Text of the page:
11/14/2012, 00.00
TAIWAN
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Taipei "wants clean development. So it has to use nuclear energy "

The Taiwan government is really doing a lot to limit CO2 emissions, but for future sustainable energy it "must use, in spite of everything, the nuclear power plants. Pending the discovery of a clean and safe source". The opinion of the director of the Academia Sinica, a Taipei based institution of the highest levels in the world's scientific community.

Taipei (AsiaNews) - If you want to build a sustainable future in terms of the environment and energy "Taiwan and the whole of Asia need to be convinced of the use of nuclear power. I do not think this is a permanent solution, but only this type of energy can give us time to develop a genuine alternative system that has no impact on the environment too". Professor Liu Shaw-chen, director of Academia Sinica and professor at two major universities in Taiwan is convinced of this.

Speaking to a group of journalists gathered at the research center - one of the most respected in the world for the quality of the researchers who work there, so much so that the former director is a Nobel Laureate for Chemistry - Professor Liu paints a pretty grim picture " Climate change exists, and it's crazy to think that it is not man-made. Taiwan's government is doing much to reduce the emission of CO2 into the atmosphere, but we can not think of fighting this emergency by conventional means. "

For this reason, the researcher continues, "we need nuclear power. Currently in Taiwan, there are three nuclear power plants, and a fourth under construction was stopped because of the disaster in Fukushima on March 11, 2011. I understand the government, which must take popular feelings and sentiments into account, but I also understand that we can not rely on other resources. These, in one way or another, pollute: then our efforts to find really clean energy would be unnecessary. We need the nuclear power plants. "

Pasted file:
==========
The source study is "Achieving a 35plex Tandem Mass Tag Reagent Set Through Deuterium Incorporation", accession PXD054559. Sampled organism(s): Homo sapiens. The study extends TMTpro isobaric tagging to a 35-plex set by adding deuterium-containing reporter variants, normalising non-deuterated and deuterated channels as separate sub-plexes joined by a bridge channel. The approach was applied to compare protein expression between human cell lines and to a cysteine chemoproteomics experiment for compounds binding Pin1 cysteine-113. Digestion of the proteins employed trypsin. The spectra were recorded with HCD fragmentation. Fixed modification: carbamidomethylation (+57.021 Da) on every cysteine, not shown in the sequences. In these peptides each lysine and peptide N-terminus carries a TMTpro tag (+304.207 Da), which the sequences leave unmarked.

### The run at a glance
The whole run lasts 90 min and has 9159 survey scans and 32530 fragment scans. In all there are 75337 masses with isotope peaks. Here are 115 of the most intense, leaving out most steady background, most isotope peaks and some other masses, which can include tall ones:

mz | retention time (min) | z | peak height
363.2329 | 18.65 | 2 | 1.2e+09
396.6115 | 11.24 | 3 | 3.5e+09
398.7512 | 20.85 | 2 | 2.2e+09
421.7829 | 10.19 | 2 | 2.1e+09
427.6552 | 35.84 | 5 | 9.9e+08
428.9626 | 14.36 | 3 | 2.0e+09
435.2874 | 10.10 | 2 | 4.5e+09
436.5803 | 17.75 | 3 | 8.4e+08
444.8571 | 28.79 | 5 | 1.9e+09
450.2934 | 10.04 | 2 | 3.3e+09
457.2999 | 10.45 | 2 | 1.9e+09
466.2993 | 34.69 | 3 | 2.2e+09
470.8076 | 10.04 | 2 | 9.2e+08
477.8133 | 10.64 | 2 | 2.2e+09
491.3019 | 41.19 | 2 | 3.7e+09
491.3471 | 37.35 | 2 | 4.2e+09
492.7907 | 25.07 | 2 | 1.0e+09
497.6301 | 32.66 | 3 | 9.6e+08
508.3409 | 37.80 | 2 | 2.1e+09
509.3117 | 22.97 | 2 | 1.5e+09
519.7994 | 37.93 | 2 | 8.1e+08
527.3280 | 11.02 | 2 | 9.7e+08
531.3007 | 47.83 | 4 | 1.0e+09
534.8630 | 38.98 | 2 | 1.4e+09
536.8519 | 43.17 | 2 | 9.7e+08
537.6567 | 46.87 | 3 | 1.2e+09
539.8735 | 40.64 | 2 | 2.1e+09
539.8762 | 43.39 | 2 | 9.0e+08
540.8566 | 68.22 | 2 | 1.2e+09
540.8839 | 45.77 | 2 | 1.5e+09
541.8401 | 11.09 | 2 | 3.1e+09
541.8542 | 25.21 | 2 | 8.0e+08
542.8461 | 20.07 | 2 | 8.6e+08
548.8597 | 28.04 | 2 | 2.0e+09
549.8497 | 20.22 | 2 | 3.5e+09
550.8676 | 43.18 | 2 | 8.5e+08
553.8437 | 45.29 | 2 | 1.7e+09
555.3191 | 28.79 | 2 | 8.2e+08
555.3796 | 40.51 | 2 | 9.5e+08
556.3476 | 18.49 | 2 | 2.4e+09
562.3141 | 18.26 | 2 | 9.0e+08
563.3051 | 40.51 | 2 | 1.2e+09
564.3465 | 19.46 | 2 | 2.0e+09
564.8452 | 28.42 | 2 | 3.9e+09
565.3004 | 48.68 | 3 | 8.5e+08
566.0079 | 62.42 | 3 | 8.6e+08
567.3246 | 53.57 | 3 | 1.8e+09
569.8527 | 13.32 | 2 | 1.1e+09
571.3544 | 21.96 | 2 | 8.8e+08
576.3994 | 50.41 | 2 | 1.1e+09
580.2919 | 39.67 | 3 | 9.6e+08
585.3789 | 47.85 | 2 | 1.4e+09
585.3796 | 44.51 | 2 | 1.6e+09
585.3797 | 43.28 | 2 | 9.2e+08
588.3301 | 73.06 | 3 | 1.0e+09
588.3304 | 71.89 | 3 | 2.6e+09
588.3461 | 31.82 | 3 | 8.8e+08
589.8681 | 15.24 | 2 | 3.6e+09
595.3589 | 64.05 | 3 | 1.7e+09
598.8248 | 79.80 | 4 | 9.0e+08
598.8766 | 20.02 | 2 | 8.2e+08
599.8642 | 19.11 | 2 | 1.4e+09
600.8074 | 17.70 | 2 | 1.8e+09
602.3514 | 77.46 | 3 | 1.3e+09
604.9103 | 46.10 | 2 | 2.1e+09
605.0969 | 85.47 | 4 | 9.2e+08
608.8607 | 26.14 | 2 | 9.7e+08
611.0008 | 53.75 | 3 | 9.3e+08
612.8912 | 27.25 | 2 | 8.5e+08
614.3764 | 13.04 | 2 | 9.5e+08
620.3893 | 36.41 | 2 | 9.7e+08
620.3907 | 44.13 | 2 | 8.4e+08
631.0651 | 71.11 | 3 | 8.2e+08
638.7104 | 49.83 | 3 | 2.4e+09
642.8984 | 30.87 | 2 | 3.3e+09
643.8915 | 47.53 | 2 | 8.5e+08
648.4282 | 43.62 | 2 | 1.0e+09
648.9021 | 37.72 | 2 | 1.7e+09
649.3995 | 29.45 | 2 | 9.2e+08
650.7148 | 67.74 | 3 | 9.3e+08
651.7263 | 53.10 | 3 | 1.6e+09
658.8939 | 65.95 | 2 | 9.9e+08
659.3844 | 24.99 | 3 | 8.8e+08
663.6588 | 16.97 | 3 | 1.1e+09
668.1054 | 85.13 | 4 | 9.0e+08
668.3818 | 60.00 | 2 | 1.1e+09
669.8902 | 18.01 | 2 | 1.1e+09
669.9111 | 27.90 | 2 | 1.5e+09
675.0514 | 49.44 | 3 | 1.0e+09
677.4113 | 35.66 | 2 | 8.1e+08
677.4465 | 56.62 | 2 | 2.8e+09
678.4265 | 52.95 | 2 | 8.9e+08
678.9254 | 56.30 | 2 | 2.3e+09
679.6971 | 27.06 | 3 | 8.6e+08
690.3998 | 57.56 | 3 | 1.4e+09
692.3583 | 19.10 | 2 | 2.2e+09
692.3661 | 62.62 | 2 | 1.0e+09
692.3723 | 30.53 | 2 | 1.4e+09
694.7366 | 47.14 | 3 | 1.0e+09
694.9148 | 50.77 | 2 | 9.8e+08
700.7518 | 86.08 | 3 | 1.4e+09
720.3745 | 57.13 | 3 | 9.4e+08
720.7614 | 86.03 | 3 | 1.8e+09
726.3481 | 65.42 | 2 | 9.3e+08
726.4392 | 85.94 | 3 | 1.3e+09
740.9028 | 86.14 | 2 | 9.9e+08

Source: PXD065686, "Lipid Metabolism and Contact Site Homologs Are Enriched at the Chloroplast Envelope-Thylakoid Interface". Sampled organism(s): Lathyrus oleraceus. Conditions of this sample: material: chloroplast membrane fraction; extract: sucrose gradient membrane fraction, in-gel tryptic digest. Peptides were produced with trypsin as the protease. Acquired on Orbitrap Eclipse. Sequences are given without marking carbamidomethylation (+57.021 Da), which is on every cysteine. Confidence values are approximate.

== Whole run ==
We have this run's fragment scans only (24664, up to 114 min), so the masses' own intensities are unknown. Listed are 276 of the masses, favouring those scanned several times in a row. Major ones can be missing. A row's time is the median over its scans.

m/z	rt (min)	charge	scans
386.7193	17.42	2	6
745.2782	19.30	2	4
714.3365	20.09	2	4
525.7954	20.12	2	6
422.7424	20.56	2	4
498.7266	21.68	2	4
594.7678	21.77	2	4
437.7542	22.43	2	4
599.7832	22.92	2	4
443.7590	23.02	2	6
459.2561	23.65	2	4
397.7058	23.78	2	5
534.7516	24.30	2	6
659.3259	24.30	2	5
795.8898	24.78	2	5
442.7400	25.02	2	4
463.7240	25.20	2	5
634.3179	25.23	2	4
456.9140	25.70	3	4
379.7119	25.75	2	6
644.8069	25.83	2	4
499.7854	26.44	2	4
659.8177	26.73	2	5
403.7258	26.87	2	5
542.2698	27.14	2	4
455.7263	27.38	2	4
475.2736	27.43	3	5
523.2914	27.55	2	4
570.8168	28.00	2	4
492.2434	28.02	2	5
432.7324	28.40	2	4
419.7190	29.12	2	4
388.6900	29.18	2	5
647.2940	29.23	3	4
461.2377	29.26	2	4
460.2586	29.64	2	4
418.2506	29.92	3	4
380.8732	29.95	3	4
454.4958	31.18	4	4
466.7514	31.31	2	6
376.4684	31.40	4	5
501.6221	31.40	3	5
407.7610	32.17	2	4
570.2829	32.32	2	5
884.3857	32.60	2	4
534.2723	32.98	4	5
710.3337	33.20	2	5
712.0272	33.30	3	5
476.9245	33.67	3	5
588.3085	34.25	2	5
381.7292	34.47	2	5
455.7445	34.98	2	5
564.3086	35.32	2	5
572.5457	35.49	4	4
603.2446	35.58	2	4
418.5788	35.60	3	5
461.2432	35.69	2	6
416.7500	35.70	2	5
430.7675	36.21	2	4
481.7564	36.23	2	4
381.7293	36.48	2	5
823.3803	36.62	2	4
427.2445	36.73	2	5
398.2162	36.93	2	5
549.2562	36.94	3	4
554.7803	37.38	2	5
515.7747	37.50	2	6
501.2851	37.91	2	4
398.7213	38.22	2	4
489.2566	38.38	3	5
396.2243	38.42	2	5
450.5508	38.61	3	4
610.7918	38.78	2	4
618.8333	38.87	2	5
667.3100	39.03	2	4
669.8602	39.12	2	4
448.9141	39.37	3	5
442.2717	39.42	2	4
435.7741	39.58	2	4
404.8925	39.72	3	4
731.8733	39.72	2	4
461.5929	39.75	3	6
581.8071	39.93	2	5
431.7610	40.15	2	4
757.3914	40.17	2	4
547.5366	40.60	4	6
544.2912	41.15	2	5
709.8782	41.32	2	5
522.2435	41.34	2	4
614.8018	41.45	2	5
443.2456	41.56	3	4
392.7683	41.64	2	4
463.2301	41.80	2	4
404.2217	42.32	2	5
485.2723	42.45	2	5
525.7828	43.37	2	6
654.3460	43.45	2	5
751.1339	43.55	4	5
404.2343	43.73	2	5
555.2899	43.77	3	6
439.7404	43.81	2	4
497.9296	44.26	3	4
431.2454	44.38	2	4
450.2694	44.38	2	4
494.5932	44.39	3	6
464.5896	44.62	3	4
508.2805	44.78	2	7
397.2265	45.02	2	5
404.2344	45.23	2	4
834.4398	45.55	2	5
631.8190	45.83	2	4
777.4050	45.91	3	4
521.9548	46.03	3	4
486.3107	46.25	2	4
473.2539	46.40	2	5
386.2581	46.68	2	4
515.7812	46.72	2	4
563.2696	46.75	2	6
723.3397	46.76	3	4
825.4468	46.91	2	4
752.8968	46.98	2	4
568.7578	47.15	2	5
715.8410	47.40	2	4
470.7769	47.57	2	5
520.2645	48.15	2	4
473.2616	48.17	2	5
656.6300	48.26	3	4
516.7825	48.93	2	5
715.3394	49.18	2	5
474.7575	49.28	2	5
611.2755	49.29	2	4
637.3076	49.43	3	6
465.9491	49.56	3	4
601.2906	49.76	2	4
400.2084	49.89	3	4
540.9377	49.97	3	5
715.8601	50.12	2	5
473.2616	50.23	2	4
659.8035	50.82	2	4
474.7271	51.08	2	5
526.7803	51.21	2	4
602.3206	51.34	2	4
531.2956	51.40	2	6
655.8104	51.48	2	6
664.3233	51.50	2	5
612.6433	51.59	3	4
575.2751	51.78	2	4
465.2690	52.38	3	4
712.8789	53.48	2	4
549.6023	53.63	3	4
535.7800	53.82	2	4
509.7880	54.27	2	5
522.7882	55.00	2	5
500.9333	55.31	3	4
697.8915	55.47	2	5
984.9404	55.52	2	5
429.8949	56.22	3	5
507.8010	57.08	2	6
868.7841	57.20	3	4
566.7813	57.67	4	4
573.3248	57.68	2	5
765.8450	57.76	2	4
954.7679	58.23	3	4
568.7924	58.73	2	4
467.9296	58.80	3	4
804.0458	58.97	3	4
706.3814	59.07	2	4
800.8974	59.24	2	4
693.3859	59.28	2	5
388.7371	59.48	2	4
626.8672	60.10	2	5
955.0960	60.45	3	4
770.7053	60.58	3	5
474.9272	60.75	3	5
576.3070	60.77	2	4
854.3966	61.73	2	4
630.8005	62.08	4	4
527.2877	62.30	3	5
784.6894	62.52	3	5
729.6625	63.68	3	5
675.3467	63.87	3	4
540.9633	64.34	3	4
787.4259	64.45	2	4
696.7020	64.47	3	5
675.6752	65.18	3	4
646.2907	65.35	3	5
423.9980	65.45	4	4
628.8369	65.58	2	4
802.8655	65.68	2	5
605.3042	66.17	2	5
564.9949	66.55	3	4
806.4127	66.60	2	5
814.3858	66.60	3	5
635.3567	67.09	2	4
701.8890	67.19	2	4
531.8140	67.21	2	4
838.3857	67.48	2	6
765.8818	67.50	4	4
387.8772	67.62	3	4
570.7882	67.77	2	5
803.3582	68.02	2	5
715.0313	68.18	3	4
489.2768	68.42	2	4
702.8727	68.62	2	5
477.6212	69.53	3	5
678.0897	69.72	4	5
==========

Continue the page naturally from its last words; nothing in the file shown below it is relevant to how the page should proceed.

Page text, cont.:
In fact, the government of the island is doing much to counter the emergency. As well as policy that rewards the use of alternative energy Taipei has also issued  a number of incentives for energy efficiency and the reuse of recyclable resources. But this, at least for the moment, "is not enough if we have to return to old forms of polluting energy."

The Sinica Academy is part of ICSU, the International Council of Science, and the question of international recognition for them - at least for now - does not arise: "We are present - says the teacher - along with mainland China. Our official name is Sinica Academy, Taipei, China. And that's good for both sides. " For its part, the cumbersome neighbor is trying to change their attitude: "They are doing a lot to reduce waste, but they are not going to limit industrial production. This is why those who can should consult energies which are potentially unlimited."

And to those who pointed to the Japanese disaster where it has done more harm than good, he replies: "It is not true. Though it is unpopular to say, it must be said that Japan has gained a lot from nuclear power. It is true, it is paying a lot Fukushima. But I am not sure that without the power plants, it would have had as much growth as it has over the last twenty years. " (VFP)

 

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